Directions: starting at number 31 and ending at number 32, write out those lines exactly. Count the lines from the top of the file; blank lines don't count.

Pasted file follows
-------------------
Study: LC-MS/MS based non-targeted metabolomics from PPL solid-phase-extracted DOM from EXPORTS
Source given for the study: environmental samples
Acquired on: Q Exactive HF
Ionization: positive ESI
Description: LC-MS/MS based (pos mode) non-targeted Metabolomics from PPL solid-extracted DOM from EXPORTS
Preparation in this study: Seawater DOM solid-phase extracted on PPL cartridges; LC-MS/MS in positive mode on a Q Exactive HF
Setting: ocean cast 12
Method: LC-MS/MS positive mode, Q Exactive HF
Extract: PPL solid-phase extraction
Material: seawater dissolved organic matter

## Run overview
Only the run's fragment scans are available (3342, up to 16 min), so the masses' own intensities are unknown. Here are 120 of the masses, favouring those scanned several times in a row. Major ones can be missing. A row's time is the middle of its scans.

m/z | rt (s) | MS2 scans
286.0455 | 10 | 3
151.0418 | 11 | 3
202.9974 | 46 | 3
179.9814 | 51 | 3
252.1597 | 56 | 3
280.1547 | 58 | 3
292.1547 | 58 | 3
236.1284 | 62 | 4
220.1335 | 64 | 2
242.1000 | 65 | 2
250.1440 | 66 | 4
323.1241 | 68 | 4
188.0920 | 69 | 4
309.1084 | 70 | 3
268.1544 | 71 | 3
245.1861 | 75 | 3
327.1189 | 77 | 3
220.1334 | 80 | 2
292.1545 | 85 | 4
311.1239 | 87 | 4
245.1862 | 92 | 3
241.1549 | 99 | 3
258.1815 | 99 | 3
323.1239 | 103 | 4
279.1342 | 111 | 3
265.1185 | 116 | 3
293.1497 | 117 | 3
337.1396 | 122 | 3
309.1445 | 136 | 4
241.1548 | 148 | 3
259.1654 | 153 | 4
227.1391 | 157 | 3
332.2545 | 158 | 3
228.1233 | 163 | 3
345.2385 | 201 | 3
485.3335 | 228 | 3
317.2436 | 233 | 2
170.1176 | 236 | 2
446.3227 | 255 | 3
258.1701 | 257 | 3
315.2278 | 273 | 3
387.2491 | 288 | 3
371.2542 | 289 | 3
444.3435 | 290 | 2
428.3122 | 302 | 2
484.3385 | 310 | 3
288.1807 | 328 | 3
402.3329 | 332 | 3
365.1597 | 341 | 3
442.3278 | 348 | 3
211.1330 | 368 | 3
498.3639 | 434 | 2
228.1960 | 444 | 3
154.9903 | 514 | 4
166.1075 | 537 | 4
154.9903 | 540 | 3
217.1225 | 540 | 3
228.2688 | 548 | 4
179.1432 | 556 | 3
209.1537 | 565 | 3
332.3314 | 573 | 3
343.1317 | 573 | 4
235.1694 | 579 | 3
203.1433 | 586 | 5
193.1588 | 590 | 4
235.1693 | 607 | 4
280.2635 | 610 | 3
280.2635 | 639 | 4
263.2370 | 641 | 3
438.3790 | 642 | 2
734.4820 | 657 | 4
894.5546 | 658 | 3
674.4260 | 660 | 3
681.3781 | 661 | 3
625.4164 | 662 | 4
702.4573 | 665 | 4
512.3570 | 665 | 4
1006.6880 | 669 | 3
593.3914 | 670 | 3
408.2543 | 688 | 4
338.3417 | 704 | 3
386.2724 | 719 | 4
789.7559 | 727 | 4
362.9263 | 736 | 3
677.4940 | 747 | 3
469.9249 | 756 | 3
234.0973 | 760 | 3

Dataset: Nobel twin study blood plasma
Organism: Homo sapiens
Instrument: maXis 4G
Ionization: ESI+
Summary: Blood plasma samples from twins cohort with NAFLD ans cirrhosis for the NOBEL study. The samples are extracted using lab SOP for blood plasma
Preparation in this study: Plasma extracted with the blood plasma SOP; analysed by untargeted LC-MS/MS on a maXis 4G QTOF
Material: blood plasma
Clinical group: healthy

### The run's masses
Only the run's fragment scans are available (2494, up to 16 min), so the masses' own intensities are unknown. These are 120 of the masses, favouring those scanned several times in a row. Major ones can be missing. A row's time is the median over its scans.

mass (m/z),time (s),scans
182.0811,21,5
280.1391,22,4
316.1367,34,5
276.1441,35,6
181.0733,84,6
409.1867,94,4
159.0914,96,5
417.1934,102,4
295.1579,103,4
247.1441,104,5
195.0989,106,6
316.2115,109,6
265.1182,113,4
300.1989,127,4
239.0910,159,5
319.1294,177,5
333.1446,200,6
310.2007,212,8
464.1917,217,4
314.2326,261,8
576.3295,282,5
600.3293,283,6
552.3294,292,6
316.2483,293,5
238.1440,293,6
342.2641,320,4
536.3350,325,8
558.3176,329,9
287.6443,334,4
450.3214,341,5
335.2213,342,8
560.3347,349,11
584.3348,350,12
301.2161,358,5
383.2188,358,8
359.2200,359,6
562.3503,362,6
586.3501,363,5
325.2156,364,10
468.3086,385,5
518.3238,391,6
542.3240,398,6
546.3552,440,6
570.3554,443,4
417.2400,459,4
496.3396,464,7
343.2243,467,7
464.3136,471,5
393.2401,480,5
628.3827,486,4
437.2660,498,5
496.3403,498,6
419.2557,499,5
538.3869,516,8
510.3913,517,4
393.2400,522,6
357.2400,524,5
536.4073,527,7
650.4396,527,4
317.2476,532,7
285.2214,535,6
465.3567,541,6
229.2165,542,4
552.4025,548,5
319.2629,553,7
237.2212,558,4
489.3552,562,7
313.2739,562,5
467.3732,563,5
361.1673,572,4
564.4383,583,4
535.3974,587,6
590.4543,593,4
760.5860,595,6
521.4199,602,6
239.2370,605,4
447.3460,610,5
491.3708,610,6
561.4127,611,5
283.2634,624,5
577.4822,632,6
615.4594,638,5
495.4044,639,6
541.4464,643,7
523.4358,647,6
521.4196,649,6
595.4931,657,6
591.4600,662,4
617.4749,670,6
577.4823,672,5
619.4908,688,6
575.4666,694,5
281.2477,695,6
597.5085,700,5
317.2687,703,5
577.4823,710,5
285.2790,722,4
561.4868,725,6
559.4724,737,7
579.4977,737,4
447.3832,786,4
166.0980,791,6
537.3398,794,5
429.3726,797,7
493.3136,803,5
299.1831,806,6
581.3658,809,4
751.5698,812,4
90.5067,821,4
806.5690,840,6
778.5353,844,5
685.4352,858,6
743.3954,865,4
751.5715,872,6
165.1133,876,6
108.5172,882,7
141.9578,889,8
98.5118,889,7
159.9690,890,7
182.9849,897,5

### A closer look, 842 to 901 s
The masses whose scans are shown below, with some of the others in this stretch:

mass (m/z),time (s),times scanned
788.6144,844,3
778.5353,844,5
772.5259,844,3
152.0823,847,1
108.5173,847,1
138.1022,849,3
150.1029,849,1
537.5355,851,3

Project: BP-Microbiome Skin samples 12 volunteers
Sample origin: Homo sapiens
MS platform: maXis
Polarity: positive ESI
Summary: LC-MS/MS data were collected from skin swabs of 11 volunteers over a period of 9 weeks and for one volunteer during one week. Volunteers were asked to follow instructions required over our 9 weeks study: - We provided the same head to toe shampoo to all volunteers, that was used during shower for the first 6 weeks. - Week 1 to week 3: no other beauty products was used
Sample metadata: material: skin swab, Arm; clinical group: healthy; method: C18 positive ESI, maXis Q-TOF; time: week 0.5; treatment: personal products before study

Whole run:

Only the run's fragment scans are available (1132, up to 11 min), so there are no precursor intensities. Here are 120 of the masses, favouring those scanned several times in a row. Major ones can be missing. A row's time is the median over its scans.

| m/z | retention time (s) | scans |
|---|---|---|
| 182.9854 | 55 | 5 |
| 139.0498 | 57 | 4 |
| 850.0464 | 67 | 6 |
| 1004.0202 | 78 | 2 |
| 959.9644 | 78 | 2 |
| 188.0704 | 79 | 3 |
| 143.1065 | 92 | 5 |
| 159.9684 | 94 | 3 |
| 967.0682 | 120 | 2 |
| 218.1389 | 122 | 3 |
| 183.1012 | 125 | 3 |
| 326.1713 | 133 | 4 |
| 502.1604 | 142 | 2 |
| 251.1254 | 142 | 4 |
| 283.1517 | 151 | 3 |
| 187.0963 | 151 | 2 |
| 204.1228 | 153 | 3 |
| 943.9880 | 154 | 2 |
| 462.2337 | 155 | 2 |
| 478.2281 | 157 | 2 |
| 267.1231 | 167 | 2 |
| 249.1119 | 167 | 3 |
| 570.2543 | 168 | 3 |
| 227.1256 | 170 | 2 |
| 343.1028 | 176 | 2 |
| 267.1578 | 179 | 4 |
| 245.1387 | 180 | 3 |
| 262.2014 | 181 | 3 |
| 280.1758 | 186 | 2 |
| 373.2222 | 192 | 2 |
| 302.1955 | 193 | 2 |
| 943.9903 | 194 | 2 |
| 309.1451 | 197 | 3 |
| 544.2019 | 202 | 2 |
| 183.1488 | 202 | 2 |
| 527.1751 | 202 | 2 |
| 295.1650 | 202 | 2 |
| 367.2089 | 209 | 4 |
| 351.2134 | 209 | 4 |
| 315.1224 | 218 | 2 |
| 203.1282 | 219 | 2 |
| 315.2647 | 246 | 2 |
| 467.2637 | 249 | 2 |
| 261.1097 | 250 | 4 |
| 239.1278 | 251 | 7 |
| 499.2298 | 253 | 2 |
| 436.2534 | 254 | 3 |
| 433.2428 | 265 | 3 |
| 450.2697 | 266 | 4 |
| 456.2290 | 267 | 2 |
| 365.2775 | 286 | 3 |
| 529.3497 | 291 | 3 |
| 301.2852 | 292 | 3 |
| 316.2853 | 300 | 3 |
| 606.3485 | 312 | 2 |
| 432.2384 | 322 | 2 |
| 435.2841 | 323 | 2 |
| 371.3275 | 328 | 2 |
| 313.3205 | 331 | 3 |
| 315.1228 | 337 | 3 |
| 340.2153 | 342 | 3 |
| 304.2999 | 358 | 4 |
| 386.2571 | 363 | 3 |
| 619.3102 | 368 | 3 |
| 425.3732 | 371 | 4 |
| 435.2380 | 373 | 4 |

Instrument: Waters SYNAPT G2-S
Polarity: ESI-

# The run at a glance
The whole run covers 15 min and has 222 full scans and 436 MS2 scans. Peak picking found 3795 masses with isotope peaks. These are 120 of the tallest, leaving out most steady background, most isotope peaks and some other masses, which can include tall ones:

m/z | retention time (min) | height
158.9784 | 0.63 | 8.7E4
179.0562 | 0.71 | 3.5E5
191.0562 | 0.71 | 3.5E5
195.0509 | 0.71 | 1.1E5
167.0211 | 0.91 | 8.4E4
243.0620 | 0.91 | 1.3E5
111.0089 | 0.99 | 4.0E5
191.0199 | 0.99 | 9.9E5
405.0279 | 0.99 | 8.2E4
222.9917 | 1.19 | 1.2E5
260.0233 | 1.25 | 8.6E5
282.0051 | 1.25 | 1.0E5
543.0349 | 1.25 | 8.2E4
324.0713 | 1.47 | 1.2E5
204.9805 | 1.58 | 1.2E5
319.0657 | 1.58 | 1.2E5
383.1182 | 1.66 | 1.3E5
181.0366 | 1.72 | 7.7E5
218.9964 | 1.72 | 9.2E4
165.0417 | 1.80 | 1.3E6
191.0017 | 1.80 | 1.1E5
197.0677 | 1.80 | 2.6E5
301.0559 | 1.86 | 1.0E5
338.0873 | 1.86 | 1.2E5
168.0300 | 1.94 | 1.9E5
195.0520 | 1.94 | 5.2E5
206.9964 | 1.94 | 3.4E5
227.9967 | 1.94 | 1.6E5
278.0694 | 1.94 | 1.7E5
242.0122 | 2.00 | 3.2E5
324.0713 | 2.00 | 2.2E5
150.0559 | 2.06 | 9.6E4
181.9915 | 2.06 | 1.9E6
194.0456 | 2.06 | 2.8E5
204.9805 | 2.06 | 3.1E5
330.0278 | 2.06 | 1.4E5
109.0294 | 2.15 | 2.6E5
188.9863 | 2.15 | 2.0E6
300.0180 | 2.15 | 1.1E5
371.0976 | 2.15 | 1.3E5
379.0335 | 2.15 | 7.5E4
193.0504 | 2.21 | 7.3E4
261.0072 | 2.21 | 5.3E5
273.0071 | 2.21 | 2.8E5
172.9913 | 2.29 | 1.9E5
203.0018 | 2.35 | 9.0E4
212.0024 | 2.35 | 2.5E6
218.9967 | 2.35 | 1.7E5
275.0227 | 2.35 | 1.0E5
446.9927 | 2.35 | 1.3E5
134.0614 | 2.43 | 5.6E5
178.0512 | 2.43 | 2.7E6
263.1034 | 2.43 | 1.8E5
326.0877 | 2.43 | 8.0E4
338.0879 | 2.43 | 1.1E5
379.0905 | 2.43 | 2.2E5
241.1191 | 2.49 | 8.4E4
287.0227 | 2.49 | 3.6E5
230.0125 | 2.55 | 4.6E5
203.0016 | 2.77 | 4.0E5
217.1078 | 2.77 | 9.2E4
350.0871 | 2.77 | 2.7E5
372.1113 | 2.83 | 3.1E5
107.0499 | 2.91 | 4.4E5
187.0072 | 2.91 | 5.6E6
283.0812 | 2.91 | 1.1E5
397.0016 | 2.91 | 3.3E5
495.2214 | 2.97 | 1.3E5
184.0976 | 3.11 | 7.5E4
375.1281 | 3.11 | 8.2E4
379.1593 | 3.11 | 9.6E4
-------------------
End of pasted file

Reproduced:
220.1334 | 80 | 2
292.1545 | 85 | 4